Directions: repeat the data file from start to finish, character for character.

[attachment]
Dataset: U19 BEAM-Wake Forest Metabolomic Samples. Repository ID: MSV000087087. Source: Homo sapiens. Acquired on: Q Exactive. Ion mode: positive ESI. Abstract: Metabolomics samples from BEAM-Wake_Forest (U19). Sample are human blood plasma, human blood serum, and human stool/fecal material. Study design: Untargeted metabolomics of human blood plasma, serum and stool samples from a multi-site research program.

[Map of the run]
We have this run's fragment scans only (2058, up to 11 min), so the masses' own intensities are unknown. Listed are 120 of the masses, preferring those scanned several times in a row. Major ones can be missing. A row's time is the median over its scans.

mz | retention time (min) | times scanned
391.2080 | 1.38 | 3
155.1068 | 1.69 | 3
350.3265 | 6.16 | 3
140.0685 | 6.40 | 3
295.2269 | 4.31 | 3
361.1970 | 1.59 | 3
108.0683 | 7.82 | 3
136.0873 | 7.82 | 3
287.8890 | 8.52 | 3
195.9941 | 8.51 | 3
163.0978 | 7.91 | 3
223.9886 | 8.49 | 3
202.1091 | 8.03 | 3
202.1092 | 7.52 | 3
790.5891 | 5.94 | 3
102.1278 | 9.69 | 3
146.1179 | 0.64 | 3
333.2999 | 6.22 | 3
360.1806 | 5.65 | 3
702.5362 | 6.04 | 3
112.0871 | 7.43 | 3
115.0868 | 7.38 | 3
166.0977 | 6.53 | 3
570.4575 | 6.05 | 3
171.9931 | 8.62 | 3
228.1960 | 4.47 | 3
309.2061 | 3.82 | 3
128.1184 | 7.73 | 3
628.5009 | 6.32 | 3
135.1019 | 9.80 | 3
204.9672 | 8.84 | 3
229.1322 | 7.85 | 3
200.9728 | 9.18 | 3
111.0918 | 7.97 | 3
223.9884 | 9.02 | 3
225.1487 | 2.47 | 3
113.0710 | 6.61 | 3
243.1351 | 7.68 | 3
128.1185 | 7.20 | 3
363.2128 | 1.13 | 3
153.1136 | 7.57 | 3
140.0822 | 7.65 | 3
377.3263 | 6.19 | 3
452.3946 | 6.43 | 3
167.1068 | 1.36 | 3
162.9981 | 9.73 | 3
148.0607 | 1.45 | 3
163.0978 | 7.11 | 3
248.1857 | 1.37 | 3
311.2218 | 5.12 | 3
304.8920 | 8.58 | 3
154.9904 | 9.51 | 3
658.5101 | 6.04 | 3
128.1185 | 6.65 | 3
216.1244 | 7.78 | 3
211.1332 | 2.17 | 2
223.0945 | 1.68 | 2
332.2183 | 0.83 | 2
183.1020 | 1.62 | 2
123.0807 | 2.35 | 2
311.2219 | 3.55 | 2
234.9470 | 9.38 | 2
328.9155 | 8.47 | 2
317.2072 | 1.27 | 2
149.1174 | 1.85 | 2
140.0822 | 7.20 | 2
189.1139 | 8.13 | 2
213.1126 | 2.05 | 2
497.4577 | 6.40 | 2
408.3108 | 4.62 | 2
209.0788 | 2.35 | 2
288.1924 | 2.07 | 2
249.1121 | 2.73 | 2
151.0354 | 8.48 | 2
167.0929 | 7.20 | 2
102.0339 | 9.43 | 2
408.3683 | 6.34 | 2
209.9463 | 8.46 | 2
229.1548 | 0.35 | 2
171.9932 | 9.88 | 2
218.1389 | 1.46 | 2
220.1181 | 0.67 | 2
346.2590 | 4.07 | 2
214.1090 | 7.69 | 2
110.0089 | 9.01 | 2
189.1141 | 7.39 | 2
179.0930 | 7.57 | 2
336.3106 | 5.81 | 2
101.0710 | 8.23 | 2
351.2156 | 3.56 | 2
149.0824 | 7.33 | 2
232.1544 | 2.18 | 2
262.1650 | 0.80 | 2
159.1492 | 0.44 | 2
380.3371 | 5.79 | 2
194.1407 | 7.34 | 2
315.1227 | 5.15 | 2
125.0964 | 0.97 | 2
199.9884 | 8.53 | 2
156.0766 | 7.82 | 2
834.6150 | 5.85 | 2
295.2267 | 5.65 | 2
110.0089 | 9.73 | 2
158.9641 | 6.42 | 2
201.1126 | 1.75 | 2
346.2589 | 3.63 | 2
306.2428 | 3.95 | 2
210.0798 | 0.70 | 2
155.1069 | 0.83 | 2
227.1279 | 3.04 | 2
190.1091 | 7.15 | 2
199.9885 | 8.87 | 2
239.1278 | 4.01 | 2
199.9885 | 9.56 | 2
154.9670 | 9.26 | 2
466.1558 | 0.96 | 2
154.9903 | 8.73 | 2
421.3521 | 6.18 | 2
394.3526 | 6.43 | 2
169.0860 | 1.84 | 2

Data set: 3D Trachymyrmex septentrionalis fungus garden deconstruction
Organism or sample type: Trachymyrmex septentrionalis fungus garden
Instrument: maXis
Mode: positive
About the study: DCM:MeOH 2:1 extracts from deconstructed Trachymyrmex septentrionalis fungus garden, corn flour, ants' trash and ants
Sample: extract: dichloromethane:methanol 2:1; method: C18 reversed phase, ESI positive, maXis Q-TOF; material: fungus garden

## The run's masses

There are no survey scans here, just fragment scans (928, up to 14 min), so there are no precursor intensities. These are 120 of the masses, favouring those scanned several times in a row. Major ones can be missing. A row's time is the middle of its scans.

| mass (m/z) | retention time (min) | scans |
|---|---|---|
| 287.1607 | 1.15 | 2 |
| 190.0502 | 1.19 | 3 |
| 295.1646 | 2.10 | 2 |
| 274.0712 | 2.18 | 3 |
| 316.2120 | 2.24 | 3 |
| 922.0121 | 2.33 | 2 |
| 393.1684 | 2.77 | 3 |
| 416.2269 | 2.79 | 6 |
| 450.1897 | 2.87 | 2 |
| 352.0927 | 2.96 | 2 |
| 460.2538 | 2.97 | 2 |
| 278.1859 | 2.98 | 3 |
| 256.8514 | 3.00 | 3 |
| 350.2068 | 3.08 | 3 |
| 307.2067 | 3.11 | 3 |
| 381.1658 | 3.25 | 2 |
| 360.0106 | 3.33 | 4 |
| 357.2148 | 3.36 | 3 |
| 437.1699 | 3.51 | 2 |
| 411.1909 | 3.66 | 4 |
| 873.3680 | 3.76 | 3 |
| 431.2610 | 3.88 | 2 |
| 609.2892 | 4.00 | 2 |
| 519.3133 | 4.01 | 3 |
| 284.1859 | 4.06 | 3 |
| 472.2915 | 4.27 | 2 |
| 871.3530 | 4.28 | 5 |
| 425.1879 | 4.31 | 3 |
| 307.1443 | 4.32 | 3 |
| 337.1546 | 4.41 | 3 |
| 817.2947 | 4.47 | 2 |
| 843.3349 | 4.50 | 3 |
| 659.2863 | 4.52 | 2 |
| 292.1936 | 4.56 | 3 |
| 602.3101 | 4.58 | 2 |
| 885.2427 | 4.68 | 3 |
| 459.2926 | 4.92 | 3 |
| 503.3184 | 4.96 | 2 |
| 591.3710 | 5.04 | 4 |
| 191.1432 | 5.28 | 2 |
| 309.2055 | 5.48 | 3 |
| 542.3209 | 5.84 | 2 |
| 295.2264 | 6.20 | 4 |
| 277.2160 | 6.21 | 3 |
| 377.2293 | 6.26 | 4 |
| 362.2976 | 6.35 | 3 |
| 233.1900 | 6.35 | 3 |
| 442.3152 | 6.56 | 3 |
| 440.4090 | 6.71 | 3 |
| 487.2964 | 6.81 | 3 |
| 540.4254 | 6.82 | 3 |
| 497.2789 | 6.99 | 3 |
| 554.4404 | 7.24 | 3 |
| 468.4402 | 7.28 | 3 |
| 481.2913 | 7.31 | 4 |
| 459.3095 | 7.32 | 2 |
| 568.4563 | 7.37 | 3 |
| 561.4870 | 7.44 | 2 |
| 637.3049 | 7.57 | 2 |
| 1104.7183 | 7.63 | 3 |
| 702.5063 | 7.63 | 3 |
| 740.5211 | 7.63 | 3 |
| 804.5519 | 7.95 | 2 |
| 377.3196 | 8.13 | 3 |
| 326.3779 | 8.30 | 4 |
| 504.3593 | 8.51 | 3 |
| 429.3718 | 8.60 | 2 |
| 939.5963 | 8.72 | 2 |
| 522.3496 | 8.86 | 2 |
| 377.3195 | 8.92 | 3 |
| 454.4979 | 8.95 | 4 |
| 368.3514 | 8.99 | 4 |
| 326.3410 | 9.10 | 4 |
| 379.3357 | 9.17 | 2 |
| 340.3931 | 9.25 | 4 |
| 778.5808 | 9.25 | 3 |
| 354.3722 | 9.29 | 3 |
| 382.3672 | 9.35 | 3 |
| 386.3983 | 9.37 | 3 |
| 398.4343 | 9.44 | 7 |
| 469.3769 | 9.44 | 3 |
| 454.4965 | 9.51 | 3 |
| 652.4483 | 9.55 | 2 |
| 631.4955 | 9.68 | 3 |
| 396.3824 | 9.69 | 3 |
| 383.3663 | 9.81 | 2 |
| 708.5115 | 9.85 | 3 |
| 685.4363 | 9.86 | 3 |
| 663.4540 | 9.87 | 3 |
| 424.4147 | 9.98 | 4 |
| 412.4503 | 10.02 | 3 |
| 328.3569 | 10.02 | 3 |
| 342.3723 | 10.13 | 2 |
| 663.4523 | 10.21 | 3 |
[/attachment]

Dataset: U19 BEAM-Wake Forest Metabolomic Samples. Repository ID: MSV000087087. Source: Homo sapiens. Acquired on: Q Exactive. Ion mode: positive ESI. Abstract: Metabolomics samples from BEAM-Wake_Forest (U19). Sample are human blood plasma, human blood serum, and human stool/fecal material. Study design: Untargeted metabolomics of human blood plasma, serum and stool samples from a multi-site research program.

[Map of the run]
We have this run's fragment scans only (2058, up to 11 min), so the masses' own intensities are unknown. Listed are 120 of the masses, preferring those scanned several times in a row. Major ones can be missing. A row's time is the median over its scans.

mz | retention time (min) | times scanned
391.2080 | 1.38 | 3
155.1068 | 1.69 | 3
350.3265 | 6.16 | 3
140.0685 | 6.40 | 3
295.2269 | 4.31 | 3
361.1970 | 1.59 | 3
108.0683 | 7.82 | 3
136.0873 | 7.82 | 3
287.8890 | 8.52 | 3
195.9941 | 8.51 | 3
163.0978 | 7.91 | 3
223.9886 | 8.49 | 3
202.1091 | 8.03 | 3
202.1092 | 7.52 | 3
790.5891 | 5.94 | 3
102.1278 | 9.69 | 3
146.1179 | 0.64 | 3
333.2999 | 6.22 | 3
360.1806 | 5.65 | 3
702.5362 | 6.04 | 3
112.0871 | 7.43 | 3
115.0868 | 7.38 | 3
166.0977 | 6.53 | 3
570.4575 | 6.05 | 3
171.9931 | 8.62 | 3
228.1960 | 4.47 | 3
309.2061 | 3.82 | 3
128.1184 | 7.73 | 3
628.5009 | 6.32 | 3
135.1019 | 9.80 | 3
204.9672 | 8.84 | 3
229.1322 | 7.85 | 3
200.9728 | 9.18 | 3
111.0918 | 7.97 | 3
223.9884 | 9.02 | 3
225.1487 | 2.47 | 3
113.0710 | 6.61 | 3
243.1351 | 7.68 | 3
128.1185 | 7.20 | 3
363.2128 | 1.13 | 3
153.1136 | 7.57 | 3
140.0822 | 7.65 | 3
377.3263 | 6.19 | 3
452.3946 | 6.43 | 3
167.1068 | 1.36 | 3
162.9981 | 9.73 | 3
148.0607 | 1.45 | 3
163.0978 | 7.11 | 3
248.1857 | 1.37 | 3
311.2218 | 5.12 | 3
304.8920 | 8.58 | 3
154.9904 | 9.51 | 3
658.5101 | 6.04 | 3
128.1185 | 6.65 | 3
216.1244 | 7.78 | 3
211.1332 | 2.17 | 2
223.0945 | 1.68 | 2
332.2183 | 0.83 | 2
183.1020 | 1.62 | 2
123.0807 | 2.35 | 2
311.2219 | 3.55 | 2
234.9470 | 9.38 | 2
328.9155 | 8.47 | 2
317.2072 | 1.27 | 2
149.1174 | 1.85 | 2
140.0822 | 7.20 | 2
189.1139 | 8.13 | 2
213.1126 | 2.05 | 2
497.4577 | 6.40 | 2
408.3108 | 4.62 | 2
209.0788 | 2.35 | 2
288.1924 | 2.07 | 2
249.1121 | 2.73 | 2
151.0354 | 8.48 | 2
167.0929 | 7.20 | 2
102.0339 | 9.43 | 2
408.3683 | 6.34 | 2
209.9463 | 8.46 | 2
229.1548 | 0.35 | 2
171.9932 | 9.88 | 2
218.1389 | 1.46 | 2
220.1181 | 0.67 | 2
346.2590 | 4.07 | 2
214.1090 | 7.69 | 2
110.0089 | 9.01 | 2
189.1141 | 7.39 | 2
179.0930 | 7.57 | 2
336.3106 | 5.81 | 2
101.0710 | 8.23 | 2
351.2156 | 3.56 | 2
149.0824 | 7.33 | 2
232.1544 | 2.18 | 2
262.1650 | 0.80 | 2
159.1492 | 0.44 | 2
380.3371 | 5.79 | 2
194.1407 | 7.34 | 2
315.1227 | 5.15 | 2
125.0964 | 0.97 | 2
199.9884 | 8.53 | 2
156.0766 | 7.82 | 2
834.6150 | 5.85 | 2
295.2267 | 5.65 | 2
110.0089 | 9.73 | 2
158.9641 | 6.42 | 2
201.1126 | 1.75 | 2
346.2589 | 3.63 | 2
306.2428 | 3.95 | 2
210.0798 | 0.70 | 2
155.1069 | 0.83 | 2
227.1279 | 3.04 | 2
190.1091 | 7.15 | 2
199.9885 | 8.87 | 2
239.1278 | 4.01 | 2
199.9885 | 9.56 | 2
154.9670 | 9.26 | 2
466.1558 | 0.96 | 2
154.9903 | 8.73 | 2
421.3521 | 6.18 | 2
394.3526 | 6.43 | 2
169.0860 | 1.84 | 2

Data set: 3D Trachymyrmex septentrionalis fungus garden deconstruction
Organism or sample type: Trachymyrmex septentrionalis fungus garden
Instrument: maXis
Mode: positive
About the study: DCM:MeOH 2:1 extracts from deconstructed Trachymyrmex septentrionalis fungus garden, corn flour, ants' trash and ants
Sample: extract: dichloromethane:methanol 2:1; method: C18 reversed phase, ESI positive, maXis Q-TOF; material: fungus garden

## The run's masses

There are no survey scans here, just fragment scans (928, up to 14 min), so there are no precursor intensities. These are 120 of the masses, favouring those scanned several times in a row. Major ones can be missing. A row's time is the middle of its scans.

| mass (m/z) | retention time (min) | scans |
|---|---|---|
| 287.1607 | 1.15 | 2 |
| 190.0502 | 1.19 | 3 |
| 295.1646 | 2.10 | 2 |
| 274.0712 | 2.18 | 3 |
| 316.2120 | 2.24 | 3 |
| 922.0121 | 2.33 | 2 |
| 393.1684 | 2.77 | 3 |
| 416.2269 | 2.79 | 6 |
| 450.1897 | 2.87 | 2 |
| 352.0927 | 2.96 | 2 |
| 460.2538 | 2.97 | 2 |
| 278.1859 | 2.98 | 3 |
| 256.8514 | 3.00 | 3 |
| 350.2068 | 3.08 | 3 |
| 307.2067 | 3.11 | 3 |
| 381.1658 | 3.25 | 2 |
| 360.0106 | 3.33 | 4 |
| 357.2148 | 3.36 | 3 |
| 437.1699 | 3.51 | 2 |
| 411.1909 | 3.66 | 4 |
| 873.3680 | 3.76 | 3 |
| 431.2610 | 3.88 | 2 |
| 609.2892 | 4.00 | 2 |
| 519.3133 | 4.01 | 3 |
| 284.1859 | 4.06 | 3 |
| 472.2915 | 4.27 | 2 |
| 871.3530 | 4.28 | 5 |
| 425.1879 | 4.31 | 3 |
| 307.1443 | 4.32 | 3 |
| 337.1546 | 4.41 | 3 |
| 817.2947 | 4.47 | 2 |
| 843.3349 | 4.50 | 3 |
| 659.2863 | 4.52 | 2 |
| 292.1936 | 4.56 | 3 |
| 602.3101 | 4.58 | 2 |
| 885.2427 | 4.68 | 3 |
| 459.2926 | 4.92 | 3 |
| 503.3184 | 4.96 | 2 |
| 591.3710 | 5.04 | 4 |
| 191.1432 | 5.28 | 2 |
| 309.2055 | 5.48 | 3 |
| 542.3209 | 5.84 | 2 |
| 295.2264 | 6.20 | 4 |
| 277.2160 | 6.21 | 3 |
| 377.2293 | 6.26 | 4 |
| 362.2976 | 6.35 | 3 |
| 233.1900 | 6.35 | 3 |
| 442.3152 | 6.56 | 3 |
| 440.4090 | 6.71 | 3 |
| 487.2964 | 6.81 | 3 |
| 540.4254 | 6.82 | 3 |
| 497.2789 | 6.99 | 3 |
| 554.4404 | 7.24 | 3 |
| 468.4402 | 7.28 | 3 |
| 481.2913 | 7.31 | 4 |
| 459.3095 | 7.32 | 2 |
| 568.4563 | 7.37 | 3 |
| 561.4870 | 7.44 | 2 |
| 637.3049 | 7.57 | 2 |
| 1104.7183 | 7.63 | 3 |
| 702.5063 | 7.63 | 3 |
| 740.5211 | 7.63 | 3 |
| 804.5519 | 7.95 | 2 |
| 377.3196 | 8.13 | 3 |
| 326.3779 | 8.30 | 4 |
| 504.3593 | 8.51 | 3 |
| 429.3718 | 8.60 | 2 |
| 939.5963 | 8.72 | 2 |
| 522.3496 | 8.86 | 2 |
| 377.3195 | 8.92 | 3 |
| 454.4979 | 8.95 | 4 |
| 368.3514 | 8.99 | 4 |
| 326.3410 | 9.10 | 4 |
| 379.3357 | 9.17 | 2 |
| 340.3931 | 9.25 | 4 |
| 778.5808 | 9.25 | 3 |
| 354.3722 | 9.29 | 3 |
| 382.3672 | 9.35 | 3 |
| 386.3983 | 9.37 | 3 |
| 398.4343 | 9.44 | 7 |
| 469.3769 | 9.44 | 3 |
| 454.4965 | 9.51 | 3 |
| 652.4483 | 9.55 | 2 |
| 631.4955 | 9.68 | 3 |
| 396.3824 | 9.69 | 3 |
| 383.3663 | 9.81 | 2 |
| 708.5115 | 9.85 | 3 |
| 685.4363 | 9.86 | 3 |
| 663.4540 | 9.87 | 3 |
| 424.4147 | 9.98 | 4 |
| 412.4503 | 10.02 | 3 |
| 328.3569 | 10.02 | 3 |
| 342.3723 | 10.13 | 2 |
| 663.4523 | 10.21 | 3 |